Douglass, Kevin A. 2003. The effects of supplemental feeding on
white-tailed deer behavior in relation to energetics and reproductive biology.
M.S. Thesis, SUNY-ESF, 80 pp.
The well being of white-tailed deer (Odocoileus virginianus) in northern
regions depends primarily upon their winter nutritional status. Supplemental
feeding programs are popular among various public and private groups, yet
a complete understanding of long-term impacts on deer is lacking. This
study evaluated the effects of winter supplemental feeding on a white-tailed
deer herd in the north-central Adirondacks. During the winter of 2001-2002,
over 80 hours of behavior sampling was performed in order to determine time
spent in both feeding and non-feeding activities. Data indicates that
both male and female adults, yearlings, and fawns spend approximately 80%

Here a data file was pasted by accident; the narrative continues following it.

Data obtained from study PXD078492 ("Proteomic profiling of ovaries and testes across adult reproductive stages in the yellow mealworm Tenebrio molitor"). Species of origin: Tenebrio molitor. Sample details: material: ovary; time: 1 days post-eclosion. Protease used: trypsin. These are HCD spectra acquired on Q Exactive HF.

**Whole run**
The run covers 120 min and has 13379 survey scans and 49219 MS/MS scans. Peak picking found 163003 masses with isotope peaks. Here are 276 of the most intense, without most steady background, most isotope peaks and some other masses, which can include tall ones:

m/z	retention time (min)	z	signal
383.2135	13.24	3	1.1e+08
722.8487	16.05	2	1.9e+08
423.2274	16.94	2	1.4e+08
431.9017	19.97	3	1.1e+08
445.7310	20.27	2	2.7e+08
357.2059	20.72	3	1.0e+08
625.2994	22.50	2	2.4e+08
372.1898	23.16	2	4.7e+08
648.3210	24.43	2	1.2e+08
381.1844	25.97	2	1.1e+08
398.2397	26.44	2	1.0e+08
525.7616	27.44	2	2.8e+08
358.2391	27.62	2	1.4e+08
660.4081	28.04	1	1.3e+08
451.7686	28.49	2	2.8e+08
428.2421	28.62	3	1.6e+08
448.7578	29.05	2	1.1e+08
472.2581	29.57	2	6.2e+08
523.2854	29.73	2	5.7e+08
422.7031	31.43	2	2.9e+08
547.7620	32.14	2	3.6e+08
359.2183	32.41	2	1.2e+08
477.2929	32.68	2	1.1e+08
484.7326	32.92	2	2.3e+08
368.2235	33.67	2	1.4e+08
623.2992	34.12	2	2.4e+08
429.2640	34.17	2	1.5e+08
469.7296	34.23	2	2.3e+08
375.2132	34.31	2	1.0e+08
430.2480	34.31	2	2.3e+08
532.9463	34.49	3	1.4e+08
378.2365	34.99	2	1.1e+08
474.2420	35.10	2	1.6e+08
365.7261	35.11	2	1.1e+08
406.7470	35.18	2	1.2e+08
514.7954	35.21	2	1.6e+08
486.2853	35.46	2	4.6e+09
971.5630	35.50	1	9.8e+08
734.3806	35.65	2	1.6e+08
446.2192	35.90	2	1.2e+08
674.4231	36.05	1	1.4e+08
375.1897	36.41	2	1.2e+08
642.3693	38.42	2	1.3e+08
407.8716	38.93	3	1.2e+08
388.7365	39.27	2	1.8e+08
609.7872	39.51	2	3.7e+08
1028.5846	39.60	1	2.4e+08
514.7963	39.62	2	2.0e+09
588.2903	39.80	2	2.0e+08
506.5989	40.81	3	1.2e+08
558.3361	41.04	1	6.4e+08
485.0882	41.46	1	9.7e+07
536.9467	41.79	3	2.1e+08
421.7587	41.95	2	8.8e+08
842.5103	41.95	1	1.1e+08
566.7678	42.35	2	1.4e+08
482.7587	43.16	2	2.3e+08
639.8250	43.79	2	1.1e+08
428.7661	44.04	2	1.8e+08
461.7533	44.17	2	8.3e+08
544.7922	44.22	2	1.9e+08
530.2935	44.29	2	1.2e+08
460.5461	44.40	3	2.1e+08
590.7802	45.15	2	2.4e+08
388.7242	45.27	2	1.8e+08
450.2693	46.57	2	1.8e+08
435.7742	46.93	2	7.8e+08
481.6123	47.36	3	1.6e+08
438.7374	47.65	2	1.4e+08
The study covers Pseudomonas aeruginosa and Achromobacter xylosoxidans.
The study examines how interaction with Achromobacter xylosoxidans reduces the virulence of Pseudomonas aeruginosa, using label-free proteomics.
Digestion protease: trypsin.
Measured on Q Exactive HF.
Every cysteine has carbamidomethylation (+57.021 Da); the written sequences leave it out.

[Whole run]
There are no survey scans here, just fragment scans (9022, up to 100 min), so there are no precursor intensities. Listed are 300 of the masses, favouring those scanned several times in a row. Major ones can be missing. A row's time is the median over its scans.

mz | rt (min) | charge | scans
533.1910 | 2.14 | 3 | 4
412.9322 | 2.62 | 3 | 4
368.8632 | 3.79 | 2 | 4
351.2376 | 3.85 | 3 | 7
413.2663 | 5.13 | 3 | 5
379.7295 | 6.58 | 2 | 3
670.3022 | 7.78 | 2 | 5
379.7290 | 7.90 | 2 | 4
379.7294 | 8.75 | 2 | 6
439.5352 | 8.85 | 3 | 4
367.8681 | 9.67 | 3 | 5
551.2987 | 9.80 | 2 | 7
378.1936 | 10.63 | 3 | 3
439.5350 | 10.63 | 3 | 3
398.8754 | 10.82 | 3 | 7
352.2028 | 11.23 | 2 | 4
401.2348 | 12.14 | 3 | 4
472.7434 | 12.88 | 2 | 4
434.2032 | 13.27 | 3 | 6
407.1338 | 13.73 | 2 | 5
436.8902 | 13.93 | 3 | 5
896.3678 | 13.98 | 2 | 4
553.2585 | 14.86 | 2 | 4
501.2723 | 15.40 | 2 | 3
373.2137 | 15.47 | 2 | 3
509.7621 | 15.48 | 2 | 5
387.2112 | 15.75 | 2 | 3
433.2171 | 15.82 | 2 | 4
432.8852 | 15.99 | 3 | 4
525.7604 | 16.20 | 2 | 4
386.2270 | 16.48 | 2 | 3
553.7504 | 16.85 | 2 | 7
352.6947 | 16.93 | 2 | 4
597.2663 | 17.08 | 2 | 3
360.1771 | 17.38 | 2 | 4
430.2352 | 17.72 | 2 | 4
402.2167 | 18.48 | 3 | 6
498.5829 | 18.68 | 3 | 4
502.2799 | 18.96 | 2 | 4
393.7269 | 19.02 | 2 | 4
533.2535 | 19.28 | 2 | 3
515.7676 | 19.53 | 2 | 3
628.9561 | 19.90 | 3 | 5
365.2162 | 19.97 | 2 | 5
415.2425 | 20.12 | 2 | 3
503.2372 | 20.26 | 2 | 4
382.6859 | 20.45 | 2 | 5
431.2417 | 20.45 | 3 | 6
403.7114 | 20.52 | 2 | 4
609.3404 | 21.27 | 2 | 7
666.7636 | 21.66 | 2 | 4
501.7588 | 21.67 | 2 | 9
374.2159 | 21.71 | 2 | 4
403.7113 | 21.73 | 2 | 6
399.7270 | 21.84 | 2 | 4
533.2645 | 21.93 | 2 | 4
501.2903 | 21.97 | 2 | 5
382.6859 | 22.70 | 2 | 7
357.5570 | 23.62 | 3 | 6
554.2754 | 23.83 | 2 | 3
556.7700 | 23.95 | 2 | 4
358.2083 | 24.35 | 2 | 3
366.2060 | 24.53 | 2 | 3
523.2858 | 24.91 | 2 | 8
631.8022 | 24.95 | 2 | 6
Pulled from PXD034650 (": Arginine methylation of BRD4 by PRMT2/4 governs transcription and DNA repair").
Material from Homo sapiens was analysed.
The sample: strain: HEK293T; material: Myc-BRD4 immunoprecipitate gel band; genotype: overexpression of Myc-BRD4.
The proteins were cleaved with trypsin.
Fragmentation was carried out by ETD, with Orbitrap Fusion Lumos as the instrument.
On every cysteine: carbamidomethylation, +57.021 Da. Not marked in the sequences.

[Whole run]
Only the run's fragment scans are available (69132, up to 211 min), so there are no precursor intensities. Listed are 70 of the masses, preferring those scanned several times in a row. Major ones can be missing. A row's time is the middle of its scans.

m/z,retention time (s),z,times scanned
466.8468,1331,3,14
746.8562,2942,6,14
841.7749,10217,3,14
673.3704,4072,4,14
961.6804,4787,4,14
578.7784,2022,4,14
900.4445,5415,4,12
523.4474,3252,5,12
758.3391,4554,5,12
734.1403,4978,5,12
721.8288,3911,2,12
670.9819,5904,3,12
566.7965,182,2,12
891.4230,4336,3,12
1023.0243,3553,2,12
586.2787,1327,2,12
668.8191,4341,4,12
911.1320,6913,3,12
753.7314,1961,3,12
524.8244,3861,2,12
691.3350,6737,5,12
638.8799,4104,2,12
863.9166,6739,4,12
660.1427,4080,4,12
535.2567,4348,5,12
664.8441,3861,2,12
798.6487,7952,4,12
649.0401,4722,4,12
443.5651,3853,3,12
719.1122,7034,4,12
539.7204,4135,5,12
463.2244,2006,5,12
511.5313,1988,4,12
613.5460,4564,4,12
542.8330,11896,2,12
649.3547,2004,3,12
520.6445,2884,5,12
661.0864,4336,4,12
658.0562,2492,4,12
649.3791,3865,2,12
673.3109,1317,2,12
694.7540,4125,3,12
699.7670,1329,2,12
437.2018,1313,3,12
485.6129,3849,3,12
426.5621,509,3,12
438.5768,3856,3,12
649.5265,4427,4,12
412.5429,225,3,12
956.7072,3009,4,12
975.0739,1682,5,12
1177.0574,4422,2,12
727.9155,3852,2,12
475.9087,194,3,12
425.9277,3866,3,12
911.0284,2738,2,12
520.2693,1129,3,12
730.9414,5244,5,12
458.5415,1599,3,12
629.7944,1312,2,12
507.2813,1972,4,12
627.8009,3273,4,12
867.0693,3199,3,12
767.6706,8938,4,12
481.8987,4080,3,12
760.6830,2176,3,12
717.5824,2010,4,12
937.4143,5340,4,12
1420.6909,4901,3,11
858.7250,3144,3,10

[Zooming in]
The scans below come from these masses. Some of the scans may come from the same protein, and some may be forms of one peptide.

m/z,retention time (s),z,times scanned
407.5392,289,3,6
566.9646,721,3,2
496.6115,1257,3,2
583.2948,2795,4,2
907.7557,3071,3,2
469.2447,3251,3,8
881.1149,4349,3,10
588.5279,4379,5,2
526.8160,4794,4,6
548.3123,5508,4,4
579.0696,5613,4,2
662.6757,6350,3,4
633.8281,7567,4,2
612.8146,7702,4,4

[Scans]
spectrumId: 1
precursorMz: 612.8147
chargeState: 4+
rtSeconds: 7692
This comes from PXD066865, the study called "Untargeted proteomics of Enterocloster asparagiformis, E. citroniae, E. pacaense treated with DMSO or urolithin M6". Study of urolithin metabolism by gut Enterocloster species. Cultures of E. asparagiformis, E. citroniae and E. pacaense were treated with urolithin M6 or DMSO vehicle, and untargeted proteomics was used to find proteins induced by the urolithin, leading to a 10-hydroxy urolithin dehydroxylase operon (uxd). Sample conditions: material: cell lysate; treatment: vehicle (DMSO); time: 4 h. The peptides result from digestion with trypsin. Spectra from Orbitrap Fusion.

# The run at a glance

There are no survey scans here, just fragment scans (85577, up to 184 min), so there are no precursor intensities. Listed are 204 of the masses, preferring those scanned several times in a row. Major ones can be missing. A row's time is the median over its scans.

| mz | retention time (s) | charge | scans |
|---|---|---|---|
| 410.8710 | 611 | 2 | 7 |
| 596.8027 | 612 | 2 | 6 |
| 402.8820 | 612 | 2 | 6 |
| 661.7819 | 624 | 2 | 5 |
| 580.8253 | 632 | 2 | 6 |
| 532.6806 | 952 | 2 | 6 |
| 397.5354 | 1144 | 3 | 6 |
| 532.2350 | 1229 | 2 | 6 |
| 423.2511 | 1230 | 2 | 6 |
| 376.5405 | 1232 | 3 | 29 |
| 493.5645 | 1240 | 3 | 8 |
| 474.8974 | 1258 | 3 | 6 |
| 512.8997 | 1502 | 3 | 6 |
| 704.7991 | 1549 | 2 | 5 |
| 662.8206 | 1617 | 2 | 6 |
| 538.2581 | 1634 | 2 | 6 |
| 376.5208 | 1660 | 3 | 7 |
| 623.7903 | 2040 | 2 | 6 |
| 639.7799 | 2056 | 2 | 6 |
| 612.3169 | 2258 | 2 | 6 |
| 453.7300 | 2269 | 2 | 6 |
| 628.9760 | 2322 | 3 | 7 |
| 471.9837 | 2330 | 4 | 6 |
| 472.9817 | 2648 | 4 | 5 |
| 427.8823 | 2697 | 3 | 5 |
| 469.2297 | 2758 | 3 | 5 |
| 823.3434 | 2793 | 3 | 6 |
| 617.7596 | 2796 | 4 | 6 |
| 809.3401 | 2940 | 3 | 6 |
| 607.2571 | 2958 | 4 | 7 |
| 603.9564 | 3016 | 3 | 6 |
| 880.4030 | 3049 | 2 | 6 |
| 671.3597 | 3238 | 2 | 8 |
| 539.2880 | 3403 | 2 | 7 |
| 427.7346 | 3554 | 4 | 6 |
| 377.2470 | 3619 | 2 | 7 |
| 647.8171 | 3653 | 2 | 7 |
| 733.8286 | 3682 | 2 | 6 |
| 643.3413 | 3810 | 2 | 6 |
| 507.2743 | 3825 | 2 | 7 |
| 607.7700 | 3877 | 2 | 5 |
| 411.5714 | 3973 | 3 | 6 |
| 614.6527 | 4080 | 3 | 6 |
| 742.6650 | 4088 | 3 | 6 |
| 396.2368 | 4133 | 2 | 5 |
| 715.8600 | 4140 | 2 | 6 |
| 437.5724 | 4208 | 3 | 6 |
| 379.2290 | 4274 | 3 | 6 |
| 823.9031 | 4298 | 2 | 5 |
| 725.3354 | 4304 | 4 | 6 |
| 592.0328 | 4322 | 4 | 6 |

of their time feeding on hay and corn during morning hours. However,
calculated energy benefits indicate that adult males do not meet daily energetic
requirements. In addition, fawns and yearlings are only marginally
within range of meeting daily energy requirements. Because energy expenditures
used in this study are conservative, fawns and yearlings likely fall short
of meeting energetic needs. Additionally, long-term supplemental feeding
may also affect migration patterns, social structure, and reproductive behavior.
Daily protein requirements were exceeded in all age and sex classes.
Fawn-only designed feeders may alleviate some stress for smaller deer, ensuring
these deer access to supplements.